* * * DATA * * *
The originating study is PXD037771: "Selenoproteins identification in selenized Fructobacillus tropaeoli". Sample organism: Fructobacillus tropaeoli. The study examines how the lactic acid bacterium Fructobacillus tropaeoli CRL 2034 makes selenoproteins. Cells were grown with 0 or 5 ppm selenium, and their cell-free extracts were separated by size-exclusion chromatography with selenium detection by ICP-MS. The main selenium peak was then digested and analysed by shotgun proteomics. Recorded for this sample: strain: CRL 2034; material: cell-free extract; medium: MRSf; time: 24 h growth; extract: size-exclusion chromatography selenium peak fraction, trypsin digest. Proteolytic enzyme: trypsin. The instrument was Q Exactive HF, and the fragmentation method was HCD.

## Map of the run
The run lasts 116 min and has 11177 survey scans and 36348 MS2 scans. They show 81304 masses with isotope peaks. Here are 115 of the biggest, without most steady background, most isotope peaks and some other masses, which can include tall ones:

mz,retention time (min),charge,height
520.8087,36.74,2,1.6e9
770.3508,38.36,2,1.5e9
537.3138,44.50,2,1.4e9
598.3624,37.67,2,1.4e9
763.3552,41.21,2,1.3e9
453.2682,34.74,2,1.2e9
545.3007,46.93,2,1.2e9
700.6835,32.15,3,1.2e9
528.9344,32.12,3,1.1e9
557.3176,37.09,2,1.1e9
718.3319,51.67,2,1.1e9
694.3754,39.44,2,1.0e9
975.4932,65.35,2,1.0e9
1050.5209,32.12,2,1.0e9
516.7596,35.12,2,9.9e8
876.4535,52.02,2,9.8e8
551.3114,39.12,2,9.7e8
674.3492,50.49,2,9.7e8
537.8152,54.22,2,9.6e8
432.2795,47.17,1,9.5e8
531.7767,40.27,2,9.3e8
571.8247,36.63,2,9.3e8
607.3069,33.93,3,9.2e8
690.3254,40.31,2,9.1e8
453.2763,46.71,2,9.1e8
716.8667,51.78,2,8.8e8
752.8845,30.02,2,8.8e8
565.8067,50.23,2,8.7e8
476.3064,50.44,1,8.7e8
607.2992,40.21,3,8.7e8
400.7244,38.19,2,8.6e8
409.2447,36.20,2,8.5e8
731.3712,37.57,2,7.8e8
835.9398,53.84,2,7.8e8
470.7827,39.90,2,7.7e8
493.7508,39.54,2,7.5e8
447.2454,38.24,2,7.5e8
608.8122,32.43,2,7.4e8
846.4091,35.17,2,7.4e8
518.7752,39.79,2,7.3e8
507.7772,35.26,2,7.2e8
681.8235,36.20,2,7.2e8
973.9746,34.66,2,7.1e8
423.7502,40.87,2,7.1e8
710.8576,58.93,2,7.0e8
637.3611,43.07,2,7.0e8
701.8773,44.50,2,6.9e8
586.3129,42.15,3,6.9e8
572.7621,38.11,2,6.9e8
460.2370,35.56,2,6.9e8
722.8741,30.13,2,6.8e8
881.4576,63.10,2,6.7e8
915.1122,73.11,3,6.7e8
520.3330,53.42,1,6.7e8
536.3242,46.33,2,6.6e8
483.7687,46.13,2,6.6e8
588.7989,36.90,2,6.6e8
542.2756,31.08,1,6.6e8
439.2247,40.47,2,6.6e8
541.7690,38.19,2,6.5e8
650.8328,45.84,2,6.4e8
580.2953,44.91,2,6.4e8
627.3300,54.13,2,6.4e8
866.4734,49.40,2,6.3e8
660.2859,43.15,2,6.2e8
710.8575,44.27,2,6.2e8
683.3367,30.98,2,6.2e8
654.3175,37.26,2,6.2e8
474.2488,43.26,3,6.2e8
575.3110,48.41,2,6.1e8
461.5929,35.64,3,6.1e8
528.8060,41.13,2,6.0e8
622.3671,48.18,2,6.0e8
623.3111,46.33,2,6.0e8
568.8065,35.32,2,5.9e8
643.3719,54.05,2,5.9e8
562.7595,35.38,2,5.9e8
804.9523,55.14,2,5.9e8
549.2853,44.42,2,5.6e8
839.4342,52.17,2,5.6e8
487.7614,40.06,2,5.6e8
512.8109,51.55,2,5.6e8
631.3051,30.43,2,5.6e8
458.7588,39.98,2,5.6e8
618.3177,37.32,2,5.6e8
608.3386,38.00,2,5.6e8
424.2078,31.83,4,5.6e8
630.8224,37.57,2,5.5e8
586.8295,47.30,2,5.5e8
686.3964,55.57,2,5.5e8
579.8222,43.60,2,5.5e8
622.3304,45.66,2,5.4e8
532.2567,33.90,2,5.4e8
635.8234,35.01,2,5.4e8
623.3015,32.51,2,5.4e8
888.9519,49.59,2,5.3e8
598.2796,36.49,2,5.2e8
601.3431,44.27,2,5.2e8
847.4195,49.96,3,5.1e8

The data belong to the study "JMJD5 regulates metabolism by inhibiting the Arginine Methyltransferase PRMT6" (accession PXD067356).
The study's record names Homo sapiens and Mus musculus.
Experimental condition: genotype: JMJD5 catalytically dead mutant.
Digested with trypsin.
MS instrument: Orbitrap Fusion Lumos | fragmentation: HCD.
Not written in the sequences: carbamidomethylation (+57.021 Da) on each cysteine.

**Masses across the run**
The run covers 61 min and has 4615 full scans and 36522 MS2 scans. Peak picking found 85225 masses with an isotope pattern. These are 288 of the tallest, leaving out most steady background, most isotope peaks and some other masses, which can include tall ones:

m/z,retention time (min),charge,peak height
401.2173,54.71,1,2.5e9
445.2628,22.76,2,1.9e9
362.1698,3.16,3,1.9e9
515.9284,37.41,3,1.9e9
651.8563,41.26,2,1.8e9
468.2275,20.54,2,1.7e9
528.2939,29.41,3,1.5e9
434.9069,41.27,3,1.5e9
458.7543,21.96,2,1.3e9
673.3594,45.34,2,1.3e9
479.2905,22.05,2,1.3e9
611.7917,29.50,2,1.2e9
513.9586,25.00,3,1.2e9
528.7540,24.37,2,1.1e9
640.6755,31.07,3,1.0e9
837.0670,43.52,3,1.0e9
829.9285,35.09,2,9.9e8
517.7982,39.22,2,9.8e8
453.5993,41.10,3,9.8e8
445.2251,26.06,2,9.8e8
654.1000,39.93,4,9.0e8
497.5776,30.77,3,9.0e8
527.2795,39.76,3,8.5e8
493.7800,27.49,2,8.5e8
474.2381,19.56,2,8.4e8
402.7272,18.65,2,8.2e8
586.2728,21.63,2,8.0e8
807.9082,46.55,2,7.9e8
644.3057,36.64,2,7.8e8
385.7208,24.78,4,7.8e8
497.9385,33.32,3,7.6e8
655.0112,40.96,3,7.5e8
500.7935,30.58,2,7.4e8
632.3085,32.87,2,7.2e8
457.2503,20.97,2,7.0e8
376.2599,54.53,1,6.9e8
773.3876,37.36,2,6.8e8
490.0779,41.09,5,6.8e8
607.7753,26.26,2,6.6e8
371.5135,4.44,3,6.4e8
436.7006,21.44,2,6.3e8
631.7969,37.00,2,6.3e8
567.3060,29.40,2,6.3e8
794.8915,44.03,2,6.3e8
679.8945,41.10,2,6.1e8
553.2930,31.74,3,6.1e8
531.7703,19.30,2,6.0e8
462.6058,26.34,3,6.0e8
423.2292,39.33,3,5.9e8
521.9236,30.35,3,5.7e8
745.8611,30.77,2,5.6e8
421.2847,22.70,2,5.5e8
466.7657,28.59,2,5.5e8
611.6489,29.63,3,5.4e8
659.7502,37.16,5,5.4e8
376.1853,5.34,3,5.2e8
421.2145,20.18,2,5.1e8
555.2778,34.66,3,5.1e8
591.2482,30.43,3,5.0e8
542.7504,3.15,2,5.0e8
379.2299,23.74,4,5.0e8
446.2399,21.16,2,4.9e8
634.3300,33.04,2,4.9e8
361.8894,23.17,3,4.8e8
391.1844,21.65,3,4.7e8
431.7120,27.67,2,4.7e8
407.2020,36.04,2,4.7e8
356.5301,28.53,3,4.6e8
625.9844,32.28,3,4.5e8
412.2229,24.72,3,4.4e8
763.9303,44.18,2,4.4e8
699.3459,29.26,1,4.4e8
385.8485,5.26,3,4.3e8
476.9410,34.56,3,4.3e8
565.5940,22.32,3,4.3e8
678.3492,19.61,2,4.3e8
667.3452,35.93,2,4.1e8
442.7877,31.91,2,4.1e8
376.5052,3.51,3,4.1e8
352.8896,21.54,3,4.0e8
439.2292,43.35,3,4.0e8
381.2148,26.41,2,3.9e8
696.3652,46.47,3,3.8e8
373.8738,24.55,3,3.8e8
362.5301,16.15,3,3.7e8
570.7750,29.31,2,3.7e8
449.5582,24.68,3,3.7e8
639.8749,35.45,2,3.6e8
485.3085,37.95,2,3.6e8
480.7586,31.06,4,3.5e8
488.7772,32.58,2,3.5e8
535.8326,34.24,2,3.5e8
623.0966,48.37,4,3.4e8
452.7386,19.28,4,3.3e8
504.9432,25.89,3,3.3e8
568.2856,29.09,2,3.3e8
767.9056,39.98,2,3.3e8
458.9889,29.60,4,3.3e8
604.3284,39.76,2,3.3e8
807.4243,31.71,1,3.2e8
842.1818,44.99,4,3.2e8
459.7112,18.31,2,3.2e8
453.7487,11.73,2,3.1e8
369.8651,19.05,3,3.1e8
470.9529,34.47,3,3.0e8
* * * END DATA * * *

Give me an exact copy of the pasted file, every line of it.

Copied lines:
The originating study is PXD037771: "Selenoproteins identification in selenized Fructobacillus tropaeoli". Sample organism: Fructobacillus tropaeoli. The study examines how the lactic acid bacterium Fructobacillus tropaeoli CRL 2034 makes selenoproteins. Cells were grown with 0 or 5 ppm selenium, and their cell-free extracts were separated by size-exclusion chromatography with selenium detection by ICP-MS. The main selenium peak was then digested and analysed by shotgun proteomics. Recorded for this sample: strain: CRL 2034; material: cell-free extract; medium: MRSf; time: 24 h growth; extract: size-exclusion chromatography selenium peak fraction, trypsin digest. Proteolytic enzyme: trypsin. The instrument was Q Exactive HF, and the fragmentation method was HCD.

## Map of the run
The run lasts 116 min and has 11177 survey scans and 36348 MS2 scans. They show 81304 masses with isotope peaks. Here are 115 of the biggest, without most steady background, most isotope peaks and some other masses, which can include tall ones:

mz,retention time (min),charge,height
520.8087,36.74,2,1.6e9
770.3508,38.36,2,1.5e9
537.3138,44.50,2,1.4e9
598.3624,37.67,2,1.4e9
763.3552,41.21,2,1.3e9
453.2682,34.74,2,1.2e9
545.3007,46.93,2,1.2e9
700.6835,32.15,3,1.2e9
528.9344,32.12,3,1.1e9
557.3176,37.09,2,1.1e9
718.3319,51.67,2,1.1e9
694.3754,39.44,2,1.0e9
975.4932,65.35,2,1.0e9
1050.5209,32.12,2,1.0e9
516.7596,35.12,2,9.9e8
876.4535,52.02,2,9.8e8
551.3114,39.12,2,9.7e8
674.3492,50.49,2,9.7e8
537.8152,54.22,2,9.6e8
432.2795,47.17,1,9.5e8
531.7767,40.27,2,9.3e8
571.8247,36.63,2,9.3e8
607.3069,33.93,3,9.2e8
690.3254,40.31,2,9.1e8
453.2763,46.71,2,9.1e8
716.8667,51.78,2,8.8e8
752.8845,30.02,2,8.8e8
565.8067,50.23,2,8.7e8
476.3064,50.44,1,8.7e8
607.2992,40.21,3,8.7e8
400.7244,38.19,2,8.6e8
409.2447,36.20,2,8.5e8
731.3712,37.57,2,7.8e8
835.9398,53.84,2,7.8e8
470.7827,39.90,2,7.7e8
493.7508,39.54,2,7.5e8
447.2454,38.24,2,7.5e8
608.8122,32.43,2,7.4e8
846.4091,35.17,2,7.4e8
518.7752,39.79,2,7.3e8
507.7772,35.26,2,7.2e8
681.8235,36.20,2,7.2e8
973.9746,34.66,2,7.1e8
423.7502,40.87,2,7.1e8
710.8576,58.93,2,7.0e8
637.3611,43.07,2,7.0e8
701.8773,44.50,2,6.9e8
586.3129,42.15,3,6.9e8
572.7621,38.11,2,6.9e8
460.2370,35.56,2,6.9e8
722.8741,30.13,2,6.8e8
881.4576,63.10,2,6.7e8
915.1122,73.11,3,6.7e8
520.3330,53.42,1,6.7e8
536.3242,46.33,2,6.6e8
483.7687,46.13,2,6.6e8
588.7989,36.90,2,6.6e8
542.2756,31.08,1,6.6e8
439.2247,40.47,2,6.6e8
541.7690,38.19,2,6.5e8
650.8328,45.84,2,6.4e8
580.2953,44.91,2,6.4e8
627.3300,54.13,2,6.4e8
866.4734,49.40,2,6.3e8
660.2859,43.15,2,6.2e8
710.8575,44.27,2,6.2e8
683.3367,30.98,2,6.2e8
654.3175,37.26,2,6.2e8
474.2488,43.26,3,6.2e8
575.3110,48.41,2,6.1e8
461.5929,35.64,3,6.1e8
528.8060,41.13,2,6.0e8
622.3671,48.18,2,6.0e8
623.3111,46.33,2,6.0e8
568.8065,35.32,2,5.9e8
643.3719,54.05,2,5.9e8
562.7595,35.38,2,5.9e8
804.9523,55.14,2,5.9e8
549.2853,44.42,2,5.6e8
839.4342,52.17,2,5.6e8
487.7614,40.06,2,5.6e8
512.8109,51.55,2,5.6e8
631.3051,30.43,2,5.6e8
458.7588,39.98,2,5.6e8
618.3177,37.32,2,5.6e8
608.3386,38.00,2,5.6e8
424.2078,31.83,4,5.6e8
630.8224,37.57,2,5.5e8
586.8295,47.30,2,5.5e8
686.3964,55.57,2,5.5e8
579.8222,43.60,2,5.5e8
622.3304,45.66,2,5.4e8
532.2567,33.90,2,5.4e8
635.8234,35.01,2,5.4e8
623.3015,32.51,2,5.4e8
888.9519,49.59,2,5.3e8
598.2796,36.49,2,5.2e8
601.3431,44.27,2,5.2e8
847.4195,49.96,3,5.1e8

The data belong to the study "JMJD5 regulates metabolism by inhibiting the Arginine Methyltransferase PRMT6" (accession PXD067356).
The study's record names Homo sapiens and Mus musculus.
Experimental condition: genotype: JMJD5 catalytically dead mutant.
Digested with trypsin.
MS instrument: Orbitrap Fusion Lumos | fragmentation: HCD.
Not written in the sequences: carbamidomethylation (+57.021 Da) on each cysteine.

**Masses across the run**
The run covers 61 min and has 4615 full scans and 36522 MS2 scans. Peak picking found 85225 masses with an isotope pattern. These are 288 of the tallest, leaving out most steady background, most isotope peaks and some other masses, which can include tall ones:

m/z,retention time (min),charge,peak height
401.2173,54.71,1,2.5e9
445.2628,22.76,2,1.9e9
362.1698,3.16,3,1.9e9
515.9284,37.41,3,1.9e9
651.8563,41.26,2,1.8e9
468.2275,20.54,2,1.7e9
528.2939,29.41,3,1.5e9
434.9069,41.27,3,1.5e9
458.7543,21.96,2,1.3e9
673.3594,45.34,2,1.3e9
479.2905,22.05,2,1.3e9
611.7917,29.50,2,1.2e9
513.9586,25.00,3,1.2e9
528.7540,24.37,2,1.1e9
640.6755,31.07,3,1.0e9
837.0670,43.52,3,1.0e9
829.9285,35.09,2,9.9e8
517.7982,39.22,2,9.8e8
453.5993,41.10,3,9.8e8
445.2251,26.06,2,9.8e8
654.1000,39.93,4,9.0e8
497.5776,30.77,3,9.0e8
527.2795,39.76,3,8.5e8
493.7800,27.49,2,8.5e8
474.2381,19.56,2,8.4e8
402.7272,18.65,2,8.2e8
586.2728,21.63,2,8.0e8
807.9082,46.55,2,7.9e8
644.3057,36.64,2,7.8e8
385.7208,24.78,4,7.8e8
497.9385,33.32,3,7.6e8
655.0112,40.96,3,7.5e8
500.7935,30.58,2,7.4e8
632.3085,32.87,2,7.2e8
457.2503,20.97,2,7.0e8
376.2599,54.53,1,6.9e8
773.3876,37.36,2,6.8e8
490.0779,41.09,5,6.8e8
607.7753,26.26,2,6.6e8
371.5135,4.44,3,6.4e8
436.7006,21.44,2,6.3e8
631.7969,37.00,2,6.3e8
567.3060,29.40,2,6.3e8
794.8915,44.03,2,6.3e8
679.8945,41.10,2,6.1e8
553.2930,31.74,3,6.1e8
531.7703,19.30,2,6.0e8
462.6058,26.34,3,6.0e8
423.2292,39.33,3,5.9e8
521.9236,30.35,3,5.7e8
745.8611,30.77,2,5.6e8
421.2847,22.70,2,5.5e8
466.7657,28.59,2,5.5e8
611.6489,29.63,3,5.4e8
659.7502,37.16,5,5.4e8
376.1853,5.34,3,5.2e8
421.2145,20.18,2,5.1e8
555.2778,34.66,3,5.1e8
591.2482,30.43,3,5.0e8
542.7504,3.15,2,5.0e8
379.2299,23.74,4,5.0e8
446.2399,21.16,2,4.9e8
634.3300,33.04,2,4.9e8
361.8894,23.17,3,4.8e8
391.1844,21.65,3,4.7e8
431.7120,27.67,2,4.7e8
407.2020,36.04,2,4.7e8
356.5301,28.53,3,4.6e8
625.9844,32.28,3,4.5e8
412.2229,24.72,3,4.4e8
763.9303,44.18,2,4.4e8
699.3459,29.26,1,4.4e8
385.8485,5.26,3,4.3e8
476.9410,34.56,3,4.3e8
565.5940,22.32,3,4.3e8
678.3492,19.61,2,4.3e8
667.3452,35.93,2,4.1e8
442.7877,31.91,2,4.1e8
376.5052,3.51,3,4.1e8
352.8896,21.54,3,4.0e8
439.2292,43.35,3,4.0e8
381.2148,26.41,2,3.9e8
696.3652,46.47,3,3.8e8
373.8738,24.55,3,3.8e8
362.5301,16.15,3,3.7e8
570.7750,29.31,2,3.7e8
449.5582,24.68,3,3.7e8
639.8749,35.45,2,3.6e8
485.3085,37.95,2,3.6e8
480.7586,31.06,4,3.5e8
488.7772,32.58,2,3.5e8
535.8326,34.24,2,3.5e8
623.0966,48.37,4,3.4e8
452.7386,19.28,4,3.3e8
504.9432,25.89,3,3.3e8
568.2856,29.09,2,3.3e8
767.9056,39.98,2,3.3e8
458.9889,29.60,4,3.3e8
604.3284,39.76,2,3.3e8
807.4243,31.71,1,3.2e8
842.1818,44.99,4,3.2e8
459.7112,18.31,2,3.2e8
453.7487,11.73,2,3.1e8
369.8651,19.05,3,3.1e8
470.9529,34.47,3,3.0e8